Not bad for a business devoted to microscopic organisms which, as Preiss notes, “are a lot harder to relate to than are hops or barley, which you can see growing in a field.”
“I really think that we need to get away from treating yeasts as tools and start treating them more like friends,” says Preiss, adding that it’s not uncommon to walk the halls of Escarpment and hear employees referring to yeasts as if they were sentient beings. “We want brewers to get to know their yeasts better and relate to them.”
For now, that is about as worthy an objective as a half-decade-old yeast firm can have, and more realistic than trying to get beer drinkers excited about the yeast used to ferment their favourite brews. However, Preiss says that consumer education is an eventual goal for the company, to which end they have plans to build a brewery and tasting room designed to highlight the impact different sorts of yeast have upon the beers they ferment, although as yet there is no schedule for its creation.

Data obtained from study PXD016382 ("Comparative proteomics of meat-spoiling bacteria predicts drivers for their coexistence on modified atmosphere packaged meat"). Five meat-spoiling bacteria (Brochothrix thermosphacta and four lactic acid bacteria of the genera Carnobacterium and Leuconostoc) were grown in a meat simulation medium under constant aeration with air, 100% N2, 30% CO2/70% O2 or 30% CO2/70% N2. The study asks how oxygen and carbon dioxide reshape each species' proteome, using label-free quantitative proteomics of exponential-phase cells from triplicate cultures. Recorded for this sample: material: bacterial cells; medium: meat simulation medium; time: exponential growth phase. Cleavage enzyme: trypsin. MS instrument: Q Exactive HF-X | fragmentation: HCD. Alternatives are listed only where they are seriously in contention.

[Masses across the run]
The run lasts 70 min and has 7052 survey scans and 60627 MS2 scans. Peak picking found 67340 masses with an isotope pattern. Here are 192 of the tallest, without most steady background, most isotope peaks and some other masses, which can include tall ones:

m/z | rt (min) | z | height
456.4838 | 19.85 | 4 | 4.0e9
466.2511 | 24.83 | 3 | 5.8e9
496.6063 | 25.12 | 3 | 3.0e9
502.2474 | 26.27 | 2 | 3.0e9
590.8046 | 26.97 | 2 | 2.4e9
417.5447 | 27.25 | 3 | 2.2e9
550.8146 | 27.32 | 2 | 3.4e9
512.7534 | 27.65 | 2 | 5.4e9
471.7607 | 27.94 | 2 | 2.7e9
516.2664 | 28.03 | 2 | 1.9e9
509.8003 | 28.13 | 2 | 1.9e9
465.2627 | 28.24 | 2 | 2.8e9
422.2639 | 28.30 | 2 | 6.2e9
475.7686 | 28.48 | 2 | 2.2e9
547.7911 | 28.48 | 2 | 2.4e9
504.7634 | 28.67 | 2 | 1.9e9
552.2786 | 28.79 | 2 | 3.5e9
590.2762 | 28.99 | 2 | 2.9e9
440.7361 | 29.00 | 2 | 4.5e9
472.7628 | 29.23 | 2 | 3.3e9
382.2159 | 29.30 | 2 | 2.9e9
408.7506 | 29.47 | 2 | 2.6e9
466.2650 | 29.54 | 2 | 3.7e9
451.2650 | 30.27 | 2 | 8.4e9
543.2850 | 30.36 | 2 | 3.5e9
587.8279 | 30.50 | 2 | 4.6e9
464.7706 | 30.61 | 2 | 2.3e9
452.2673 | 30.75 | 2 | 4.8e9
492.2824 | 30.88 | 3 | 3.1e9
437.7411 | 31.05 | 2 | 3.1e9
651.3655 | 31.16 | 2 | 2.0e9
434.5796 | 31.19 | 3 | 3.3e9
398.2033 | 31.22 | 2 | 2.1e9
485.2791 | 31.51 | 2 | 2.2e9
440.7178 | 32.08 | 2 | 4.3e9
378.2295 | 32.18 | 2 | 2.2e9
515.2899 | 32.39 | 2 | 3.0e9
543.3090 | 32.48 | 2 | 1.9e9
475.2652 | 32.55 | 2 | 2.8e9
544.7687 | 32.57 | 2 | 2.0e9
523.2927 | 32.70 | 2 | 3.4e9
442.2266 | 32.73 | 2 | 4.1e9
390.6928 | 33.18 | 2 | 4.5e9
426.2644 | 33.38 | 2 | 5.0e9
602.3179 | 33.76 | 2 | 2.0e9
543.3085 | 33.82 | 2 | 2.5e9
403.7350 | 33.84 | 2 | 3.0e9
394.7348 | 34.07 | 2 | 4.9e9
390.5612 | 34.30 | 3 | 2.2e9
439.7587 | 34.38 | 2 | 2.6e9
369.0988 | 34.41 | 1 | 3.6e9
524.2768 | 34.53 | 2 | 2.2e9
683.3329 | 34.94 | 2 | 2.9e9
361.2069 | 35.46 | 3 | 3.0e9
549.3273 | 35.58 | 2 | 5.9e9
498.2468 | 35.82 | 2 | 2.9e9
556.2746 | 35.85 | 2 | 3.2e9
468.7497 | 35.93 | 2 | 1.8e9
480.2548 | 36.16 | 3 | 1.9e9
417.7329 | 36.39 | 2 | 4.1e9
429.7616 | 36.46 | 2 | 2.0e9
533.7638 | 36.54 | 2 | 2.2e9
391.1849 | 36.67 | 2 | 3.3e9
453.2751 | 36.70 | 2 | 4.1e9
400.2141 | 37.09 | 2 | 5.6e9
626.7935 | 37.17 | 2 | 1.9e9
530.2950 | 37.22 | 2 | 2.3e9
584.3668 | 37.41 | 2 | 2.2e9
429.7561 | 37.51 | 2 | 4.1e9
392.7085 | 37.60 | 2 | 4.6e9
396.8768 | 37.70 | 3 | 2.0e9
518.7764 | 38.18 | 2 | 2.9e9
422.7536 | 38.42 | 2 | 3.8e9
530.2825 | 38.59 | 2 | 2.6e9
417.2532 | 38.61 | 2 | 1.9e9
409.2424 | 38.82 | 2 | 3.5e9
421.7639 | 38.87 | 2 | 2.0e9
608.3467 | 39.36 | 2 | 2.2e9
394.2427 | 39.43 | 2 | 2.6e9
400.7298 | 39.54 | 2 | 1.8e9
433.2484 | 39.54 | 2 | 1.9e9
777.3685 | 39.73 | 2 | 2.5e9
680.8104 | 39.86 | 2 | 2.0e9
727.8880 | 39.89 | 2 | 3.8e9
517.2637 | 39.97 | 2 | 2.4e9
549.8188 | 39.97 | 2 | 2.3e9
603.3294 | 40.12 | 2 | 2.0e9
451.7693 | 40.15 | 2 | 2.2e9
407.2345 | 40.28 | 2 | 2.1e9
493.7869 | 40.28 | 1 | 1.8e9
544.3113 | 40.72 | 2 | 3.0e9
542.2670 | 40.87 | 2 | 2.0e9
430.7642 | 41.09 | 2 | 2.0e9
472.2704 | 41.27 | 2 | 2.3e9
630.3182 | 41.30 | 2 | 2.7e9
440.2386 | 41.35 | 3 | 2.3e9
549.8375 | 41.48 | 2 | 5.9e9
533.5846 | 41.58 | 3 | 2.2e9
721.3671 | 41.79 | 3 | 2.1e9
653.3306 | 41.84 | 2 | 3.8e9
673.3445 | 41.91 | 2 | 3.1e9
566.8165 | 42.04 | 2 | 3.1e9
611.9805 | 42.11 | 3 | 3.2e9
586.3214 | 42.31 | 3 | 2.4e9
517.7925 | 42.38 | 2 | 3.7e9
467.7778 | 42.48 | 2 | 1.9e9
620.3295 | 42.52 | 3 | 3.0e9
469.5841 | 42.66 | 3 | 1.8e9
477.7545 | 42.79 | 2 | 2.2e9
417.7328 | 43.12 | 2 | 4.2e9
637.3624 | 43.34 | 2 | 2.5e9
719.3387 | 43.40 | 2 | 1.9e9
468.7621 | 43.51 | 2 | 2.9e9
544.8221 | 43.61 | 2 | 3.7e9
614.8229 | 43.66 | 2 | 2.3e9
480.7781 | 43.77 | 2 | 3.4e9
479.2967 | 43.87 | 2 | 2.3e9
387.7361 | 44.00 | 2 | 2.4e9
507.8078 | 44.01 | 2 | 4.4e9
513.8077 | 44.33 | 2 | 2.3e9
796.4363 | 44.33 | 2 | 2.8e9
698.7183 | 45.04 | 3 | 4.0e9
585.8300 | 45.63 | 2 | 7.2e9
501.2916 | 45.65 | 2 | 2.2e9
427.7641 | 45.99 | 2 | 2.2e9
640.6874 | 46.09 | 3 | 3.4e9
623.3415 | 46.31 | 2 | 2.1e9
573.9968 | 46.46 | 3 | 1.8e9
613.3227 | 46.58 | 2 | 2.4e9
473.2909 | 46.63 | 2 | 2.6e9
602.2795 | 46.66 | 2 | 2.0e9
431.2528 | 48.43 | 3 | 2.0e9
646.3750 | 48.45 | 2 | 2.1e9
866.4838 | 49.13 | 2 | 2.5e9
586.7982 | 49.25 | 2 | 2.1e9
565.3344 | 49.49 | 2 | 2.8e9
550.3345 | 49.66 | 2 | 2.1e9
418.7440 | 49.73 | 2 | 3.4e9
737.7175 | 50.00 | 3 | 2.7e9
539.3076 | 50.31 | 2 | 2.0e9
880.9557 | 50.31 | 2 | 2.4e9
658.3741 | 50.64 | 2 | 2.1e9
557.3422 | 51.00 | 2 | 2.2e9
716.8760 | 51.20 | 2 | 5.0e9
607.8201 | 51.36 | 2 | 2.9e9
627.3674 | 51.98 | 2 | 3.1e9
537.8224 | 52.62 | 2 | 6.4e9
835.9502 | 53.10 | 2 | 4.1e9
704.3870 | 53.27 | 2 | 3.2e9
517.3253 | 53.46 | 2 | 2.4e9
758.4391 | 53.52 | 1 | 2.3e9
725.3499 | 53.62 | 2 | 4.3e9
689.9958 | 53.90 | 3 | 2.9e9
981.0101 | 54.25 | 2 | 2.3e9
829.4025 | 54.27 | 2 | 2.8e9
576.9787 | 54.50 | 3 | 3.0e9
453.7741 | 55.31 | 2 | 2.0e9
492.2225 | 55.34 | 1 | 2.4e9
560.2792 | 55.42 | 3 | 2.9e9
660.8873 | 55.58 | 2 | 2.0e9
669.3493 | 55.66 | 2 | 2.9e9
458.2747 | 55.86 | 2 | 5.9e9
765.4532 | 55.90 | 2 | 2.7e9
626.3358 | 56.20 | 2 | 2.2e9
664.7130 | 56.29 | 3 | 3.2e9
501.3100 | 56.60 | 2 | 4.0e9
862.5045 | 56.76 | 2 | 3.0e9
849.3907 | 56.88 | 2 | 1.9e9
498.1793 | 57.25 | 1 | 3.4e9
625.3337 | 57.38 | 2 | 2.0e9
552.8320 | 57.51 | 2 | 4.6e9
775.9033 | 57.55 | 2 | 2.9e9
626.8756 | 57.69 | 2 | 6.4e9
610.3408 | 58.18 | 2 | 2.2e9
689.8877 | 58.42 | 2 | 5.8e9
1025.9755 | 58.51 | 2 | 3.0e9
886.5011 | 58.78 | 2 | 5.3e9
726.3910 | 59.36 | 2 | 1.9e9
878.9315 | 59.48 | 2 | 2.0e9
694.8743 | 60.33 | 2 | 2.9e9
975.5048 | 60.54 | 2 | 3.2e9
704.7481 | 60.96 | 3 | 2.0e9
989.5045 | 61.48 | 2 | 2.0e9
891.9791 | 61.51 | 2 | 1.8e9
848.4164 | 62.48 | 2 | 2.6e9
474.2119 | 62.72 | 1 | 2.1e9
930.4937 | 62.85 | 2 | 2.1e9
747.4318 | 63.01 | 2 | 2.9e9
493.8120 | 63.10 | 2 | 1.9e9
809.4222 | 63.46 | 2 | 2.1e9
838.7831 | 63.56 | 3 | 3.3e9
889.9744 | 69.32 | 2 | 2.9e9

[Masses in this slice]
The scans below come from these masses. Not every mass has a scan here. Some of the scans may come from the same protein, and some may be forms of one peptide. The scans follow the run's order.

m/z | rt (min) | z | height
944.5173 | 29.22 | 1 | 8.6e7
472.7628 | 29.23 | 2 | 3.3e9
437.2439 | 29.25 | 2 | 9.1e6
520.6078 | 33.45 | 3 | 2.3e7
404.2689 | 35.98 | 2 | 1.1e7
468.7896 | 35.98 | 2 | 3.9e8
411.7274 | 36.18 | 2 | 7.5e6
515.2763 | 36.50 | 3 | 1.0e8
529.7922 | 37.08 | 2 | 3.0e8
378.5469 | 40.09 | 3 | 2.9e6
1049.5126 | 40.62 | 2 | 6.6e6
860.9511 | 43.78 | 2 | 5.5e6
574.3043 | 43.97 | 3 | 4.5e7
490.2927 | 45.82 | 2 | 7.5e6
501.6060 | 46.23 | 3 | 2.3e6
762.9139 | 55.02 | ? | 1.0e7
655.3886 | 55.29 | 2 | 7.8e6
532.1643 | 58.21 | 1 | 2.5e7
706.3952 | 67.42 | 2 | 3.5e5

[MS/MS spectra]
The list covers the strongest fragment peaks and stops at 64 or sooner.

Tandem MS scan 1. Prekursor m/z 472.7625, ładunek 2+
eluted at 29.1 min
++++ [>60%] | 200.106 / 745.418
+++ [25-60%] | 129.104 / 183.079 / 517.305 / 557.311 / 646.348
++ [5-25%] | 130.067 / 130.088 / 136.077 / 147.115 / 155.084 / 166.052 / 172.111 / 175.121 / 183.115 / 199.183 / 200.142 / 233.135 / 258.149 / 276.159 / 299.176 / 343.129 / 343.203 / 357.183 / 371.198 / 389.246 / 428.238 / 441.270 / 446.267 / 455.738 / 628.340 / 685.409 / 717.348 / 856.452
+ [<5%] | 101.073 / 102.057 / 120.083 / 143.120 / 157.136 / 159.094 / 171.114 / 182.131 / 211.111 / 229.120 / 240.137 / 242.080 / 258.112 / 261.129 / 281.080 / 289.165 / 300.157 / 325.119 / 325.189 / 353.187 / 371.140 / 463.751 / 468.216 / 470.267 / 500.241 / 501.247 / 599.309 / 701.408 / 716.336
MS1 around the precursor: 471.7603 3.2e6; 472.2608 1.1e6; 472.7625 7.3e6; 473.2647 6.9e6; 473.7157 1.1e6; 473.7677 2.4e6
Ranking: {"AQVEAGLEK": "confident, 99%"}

Oh, and about that name, which suggests the Niagara region a lot more than it does Guelph, Preiss says that the founders were looking for something which declared in a single word that they were an Ontario company. “Since the escarpment is one of the defining features of the province, it really resonated with us,” he explains.
Six Escarpment Labs
(Each of the following beers is fermented by a yeast from Escarpment Labs, although for reasons of proprietary concern the exact strain is not mentioned. Instead, we have asked Preiss to describe the general characteristics Escarpment attributes to each yeast.)
Elora Brewing Dunkel (4.9%) — Preiss says that the yeast used here is “classic German… known for making exceptionally balanced beers.” And ‘balance’ is indeed a word that comes to mind when sipping this bright, russet-hued lager with a dry, slightly burnt toast aroma accented by hints of mocha. On the palate, it is just off-dry throughout, with earthy notes of slightly sweet and toasted grain up front, a more chocolaty middle, and a quenching, very lightly roasty, and most satisfying finish. Definitely a beer for ballgames, biergartens, and picnic lunches. (Available from the brewery; free delivery over $40 in select areas; $15 flat-rate in the rest of Ontario over $40.)